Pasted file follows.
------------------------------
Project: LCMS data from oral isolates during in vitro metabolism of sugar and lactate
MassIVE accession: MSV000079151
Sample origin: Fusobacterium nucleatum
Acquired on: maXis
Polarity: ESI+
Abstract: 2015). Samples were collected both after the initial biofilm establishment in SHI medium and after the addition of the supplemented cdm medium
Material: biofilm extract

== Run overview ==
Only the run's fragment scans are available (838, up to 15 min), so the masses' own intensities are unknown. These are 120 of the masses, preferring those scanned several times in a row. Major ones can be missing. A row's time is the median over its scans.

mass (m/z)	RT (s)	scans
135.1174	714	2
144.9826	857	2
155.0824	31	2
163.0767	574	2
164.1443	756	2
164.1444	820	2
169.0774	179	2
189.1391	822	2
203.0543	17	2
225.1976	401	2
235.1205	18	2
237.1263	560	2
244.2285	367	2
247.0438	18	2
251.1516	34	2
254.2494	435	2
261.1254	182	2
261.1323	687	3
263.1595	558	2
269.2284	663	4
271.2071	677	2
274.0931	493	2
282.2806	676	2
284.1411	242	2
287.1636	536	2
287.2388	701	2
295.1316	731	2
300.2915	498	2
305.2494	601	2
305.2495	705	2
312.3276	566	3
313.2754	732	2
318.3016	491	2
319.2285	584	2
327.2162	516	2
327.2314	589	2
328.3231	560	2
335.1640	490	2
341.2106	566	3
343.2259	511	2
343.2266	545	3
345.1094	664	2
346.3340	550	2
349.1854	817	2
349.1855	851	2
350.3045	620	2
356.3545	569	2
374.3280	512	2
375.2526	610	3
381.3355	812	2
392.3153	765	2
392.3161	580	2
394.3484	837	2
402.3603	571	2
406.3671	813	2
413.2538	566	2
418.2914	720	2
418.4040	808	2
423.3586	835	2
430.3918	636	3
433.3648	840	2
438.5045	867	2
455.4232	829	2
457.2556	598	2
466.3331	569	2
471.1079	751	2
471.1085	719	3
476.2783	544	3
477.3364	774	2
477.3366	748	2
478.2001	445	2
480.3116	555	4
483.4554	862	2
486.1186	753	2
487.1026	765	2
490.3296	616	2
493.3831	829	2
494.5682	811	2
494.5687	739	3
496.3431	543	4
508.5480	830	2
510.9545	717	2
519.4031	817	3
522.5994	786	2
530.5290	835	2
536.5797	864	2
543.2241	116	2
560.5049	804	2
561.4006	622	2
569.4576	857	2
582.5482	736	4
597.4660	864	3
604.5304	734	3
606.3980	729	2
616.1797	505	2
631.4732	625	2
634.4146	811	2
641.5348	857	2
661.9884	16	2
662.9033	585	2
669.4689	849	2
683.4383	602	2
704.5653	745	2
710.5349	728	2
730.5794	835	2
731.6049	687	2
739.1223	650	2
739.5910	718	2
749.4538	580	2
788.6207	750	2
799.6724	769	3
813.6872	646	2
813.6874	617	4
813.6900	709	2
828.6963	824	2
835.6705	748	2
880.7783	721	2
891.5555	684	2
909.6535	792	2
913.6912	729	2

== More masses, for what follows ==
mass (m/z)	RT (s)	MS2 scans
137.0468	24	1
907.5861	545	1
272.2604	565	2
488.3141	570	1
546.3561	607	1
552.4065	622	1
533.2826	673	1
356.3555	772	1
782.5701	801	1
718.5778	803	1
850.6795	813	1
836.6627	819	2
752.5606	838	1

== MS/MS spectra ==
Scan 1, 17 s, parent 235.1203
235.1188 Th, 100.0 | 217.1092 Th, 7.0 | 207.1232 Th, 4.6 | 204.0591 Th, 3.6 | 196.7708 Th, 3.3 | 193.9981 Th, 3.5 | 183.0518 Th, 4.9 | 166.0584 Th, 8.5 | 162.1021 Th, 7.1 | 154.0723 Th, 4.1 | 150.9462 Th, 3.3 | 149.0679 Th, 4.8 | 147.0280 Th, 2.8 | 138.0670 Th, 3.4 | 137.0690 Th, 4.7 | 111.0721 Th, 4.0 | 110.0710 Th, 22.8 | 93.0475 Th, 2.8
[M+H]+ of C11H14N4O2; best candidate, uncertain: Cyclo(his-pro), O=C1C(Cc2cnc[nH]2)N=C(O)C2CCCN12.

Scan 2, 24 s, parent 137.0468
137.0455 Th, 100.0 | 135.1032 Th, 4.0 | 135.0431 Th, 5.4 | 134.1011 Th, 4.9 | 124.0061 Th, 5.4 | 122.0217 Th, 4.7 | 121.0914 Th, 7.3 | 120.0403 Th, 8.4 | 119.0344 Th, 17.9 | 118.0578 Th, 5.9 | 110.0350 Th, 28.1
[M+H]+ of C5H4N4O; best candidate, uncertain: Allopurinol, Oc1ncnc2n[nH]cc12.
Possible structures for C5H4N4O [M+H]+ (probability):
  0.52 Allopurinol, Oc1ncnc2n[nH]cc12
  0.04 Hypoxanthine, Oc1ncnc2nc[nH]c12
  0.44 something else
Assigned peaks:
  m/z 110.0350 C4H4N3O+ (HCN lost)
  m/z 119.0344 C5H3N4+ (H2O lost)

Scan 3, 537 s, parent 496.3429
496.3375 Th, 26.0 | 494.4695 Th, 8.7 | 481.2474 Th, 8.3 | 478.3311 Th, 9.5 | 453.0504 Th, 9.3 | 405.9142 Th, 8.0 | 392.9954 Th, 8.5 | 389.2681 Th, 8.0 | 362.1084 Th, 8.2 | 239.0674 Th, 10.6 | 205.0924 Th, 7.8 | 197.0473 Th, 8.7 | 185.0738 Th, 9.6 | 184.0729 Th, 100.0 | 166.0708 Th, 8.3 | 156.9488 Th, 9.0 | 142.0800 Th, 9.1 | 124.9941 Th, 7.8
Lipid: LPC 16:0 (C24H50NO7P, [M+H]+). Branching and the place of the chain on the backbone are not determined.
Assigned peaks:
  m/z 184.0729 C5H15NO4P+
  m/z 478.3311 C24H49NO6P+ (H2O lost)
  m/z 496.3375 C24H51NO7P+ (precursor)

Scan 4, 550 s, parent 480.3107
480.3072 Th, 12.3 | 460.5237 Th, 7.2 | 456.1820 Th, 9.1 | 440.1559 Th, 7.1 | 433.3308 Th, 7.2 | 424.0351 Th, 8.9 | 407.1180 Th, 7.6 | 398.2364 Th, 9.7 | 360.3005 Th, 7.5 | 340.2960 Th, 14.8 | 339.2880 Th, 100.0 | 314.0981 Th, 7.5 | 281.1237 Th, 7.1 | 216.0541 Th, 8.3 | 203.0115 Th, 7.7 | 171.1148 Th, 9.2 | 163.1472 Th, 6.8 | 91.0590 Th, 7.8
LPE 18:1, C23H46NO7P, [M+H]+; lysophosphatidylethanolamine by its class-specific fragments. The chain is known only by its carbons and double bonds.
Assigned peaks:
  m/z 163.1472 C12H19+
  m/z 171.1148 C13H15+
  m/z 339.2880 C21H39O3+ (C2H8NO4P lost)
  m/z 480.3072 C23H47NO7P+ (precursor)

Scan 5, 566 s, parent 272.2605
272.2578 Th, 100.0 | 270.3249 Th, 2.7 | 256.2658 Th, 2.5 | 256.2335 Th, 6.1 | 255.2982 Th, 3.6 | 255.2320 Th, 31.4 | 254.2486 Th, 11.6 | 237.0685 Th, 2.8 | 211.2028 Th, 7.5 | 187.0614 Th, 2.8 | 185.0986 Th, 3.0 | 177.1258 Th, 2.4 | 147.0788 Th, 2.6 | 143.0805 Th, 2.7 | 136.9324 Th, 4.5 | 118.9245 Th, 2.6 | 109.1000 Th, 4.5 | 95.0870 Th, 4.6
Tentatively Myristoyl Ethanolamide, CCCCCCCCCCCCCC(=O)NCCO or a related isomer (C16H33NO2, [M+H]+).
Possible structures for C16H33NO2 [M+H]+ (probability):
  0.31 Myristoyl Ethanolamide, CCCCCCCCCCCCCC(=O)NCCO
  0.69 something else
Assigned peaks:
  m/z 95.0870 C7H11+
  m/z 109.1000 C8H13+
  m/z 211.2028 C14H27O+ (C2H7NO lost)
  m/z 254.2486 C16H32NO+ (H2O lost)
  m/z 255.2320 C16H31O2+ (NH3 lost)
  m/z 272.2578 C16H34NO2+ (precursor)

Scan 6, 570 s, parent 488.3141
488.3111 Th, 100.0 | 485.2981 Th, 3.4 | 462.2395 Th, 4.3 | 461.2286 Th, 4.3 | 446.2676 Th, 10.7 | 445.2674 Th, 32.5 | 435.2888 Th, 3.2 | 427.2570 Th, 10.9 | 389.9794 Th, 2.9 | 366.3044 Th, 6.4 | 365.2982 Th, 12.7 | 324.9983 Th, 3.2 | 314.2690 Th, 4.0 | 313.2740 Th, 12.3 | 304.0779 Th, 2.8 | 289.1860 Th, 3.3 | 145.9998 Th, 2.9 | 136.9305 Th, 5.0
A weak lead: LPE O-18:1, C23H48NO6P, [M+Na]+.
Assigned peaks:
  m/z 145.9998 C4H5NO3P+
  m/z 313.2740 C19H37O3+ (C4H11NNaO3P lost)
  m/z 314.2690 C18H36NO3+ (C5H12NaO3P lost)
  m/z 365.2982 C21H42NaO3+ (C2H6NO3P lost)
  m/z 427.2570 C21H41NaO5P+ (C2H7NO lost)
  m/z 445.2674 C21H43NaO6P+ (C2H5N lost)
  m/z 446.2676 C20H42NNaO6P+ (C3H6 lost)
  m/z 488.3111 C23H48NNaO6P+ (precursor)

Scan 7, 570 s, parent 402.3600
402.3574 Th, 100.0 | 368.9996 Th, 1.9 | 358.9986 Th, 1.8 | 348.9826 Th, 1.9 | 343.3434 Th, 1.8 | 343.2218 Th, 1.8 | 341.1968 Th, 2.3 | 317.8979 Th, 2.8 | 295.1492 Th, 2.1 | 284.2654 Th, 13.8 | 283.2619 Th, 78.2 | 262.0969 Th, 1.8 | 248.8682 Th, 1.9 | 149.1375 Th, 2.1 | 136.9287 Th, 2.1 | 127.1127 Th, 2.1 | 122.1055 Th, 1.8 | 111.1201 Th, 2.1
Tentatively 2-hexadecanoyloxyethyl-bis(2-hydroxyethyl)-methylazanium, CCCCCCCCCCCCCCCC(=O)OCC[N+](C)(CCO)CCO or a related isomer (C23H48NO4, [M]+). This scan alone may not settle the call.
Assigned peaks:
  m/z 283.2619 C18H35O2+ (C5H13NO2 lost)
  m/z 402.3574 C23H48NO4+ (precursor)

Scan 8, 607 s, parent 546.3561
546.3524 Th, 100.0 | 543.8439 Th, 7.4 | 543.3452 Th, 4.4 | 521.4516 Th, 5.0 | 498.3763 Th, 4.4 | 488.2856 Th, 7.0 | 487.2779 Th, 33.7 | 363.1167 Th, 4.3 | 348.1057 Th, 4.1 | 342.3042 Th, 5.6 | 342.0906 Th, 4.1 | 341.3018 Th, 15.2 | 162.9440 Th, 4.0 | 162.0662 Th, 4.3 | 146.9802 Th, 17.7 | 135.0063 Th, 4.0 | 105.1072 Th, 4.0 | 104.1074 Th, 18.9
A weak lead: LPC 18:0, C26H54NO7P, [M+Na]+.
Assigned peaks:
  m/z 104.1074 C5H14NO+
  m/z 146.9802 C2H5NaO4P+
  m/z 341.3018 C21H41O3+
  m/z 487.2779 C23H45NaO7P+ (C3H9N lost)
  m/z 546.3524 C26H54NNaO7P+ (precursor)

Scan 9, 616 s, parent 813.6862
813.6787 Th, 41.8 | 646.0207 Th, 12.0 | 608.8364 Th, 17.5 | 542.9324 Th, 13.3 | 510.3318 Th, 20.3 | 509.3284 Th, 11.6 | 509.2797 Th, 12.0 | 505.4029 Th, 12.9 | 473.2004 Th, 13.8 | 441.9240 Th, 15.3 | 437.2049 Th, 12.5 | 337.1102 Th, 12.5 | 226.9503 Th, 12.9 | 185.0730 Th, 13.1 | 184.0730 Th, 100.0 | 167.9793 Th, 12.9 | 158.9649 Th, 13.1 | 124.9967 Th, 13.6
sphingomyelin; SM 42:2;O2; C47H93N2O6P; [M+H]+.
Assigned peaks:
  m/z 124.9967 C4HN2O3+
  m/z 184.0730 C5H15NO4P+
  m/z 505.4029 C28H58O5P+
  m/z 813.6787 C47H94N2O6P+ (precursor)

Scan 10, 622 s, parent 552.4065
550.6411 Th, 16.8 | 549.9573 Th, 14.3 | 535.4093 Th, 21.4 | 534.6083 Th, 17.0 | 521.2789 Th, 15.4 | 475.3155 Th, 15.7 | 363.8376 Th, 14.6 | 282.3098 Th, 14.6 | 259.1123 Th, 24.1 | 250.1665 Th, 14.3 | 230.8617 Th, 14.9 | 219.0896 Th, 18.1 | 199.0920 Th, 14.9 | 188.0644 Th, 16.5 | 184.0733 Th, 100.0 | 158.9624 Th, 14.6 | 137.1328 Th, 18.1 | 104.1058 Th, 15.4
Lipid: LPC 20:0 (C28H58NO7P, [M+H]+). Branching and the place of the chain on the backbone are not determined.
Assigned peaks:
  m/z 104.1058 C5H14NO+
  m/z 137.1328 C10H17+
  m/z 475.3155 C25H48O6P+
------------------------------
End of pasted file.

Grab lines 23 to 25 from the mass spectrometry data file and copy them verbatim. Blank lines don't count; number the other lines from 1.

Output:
244.2285	367	2
247.0438	18	2
251.1516	34	2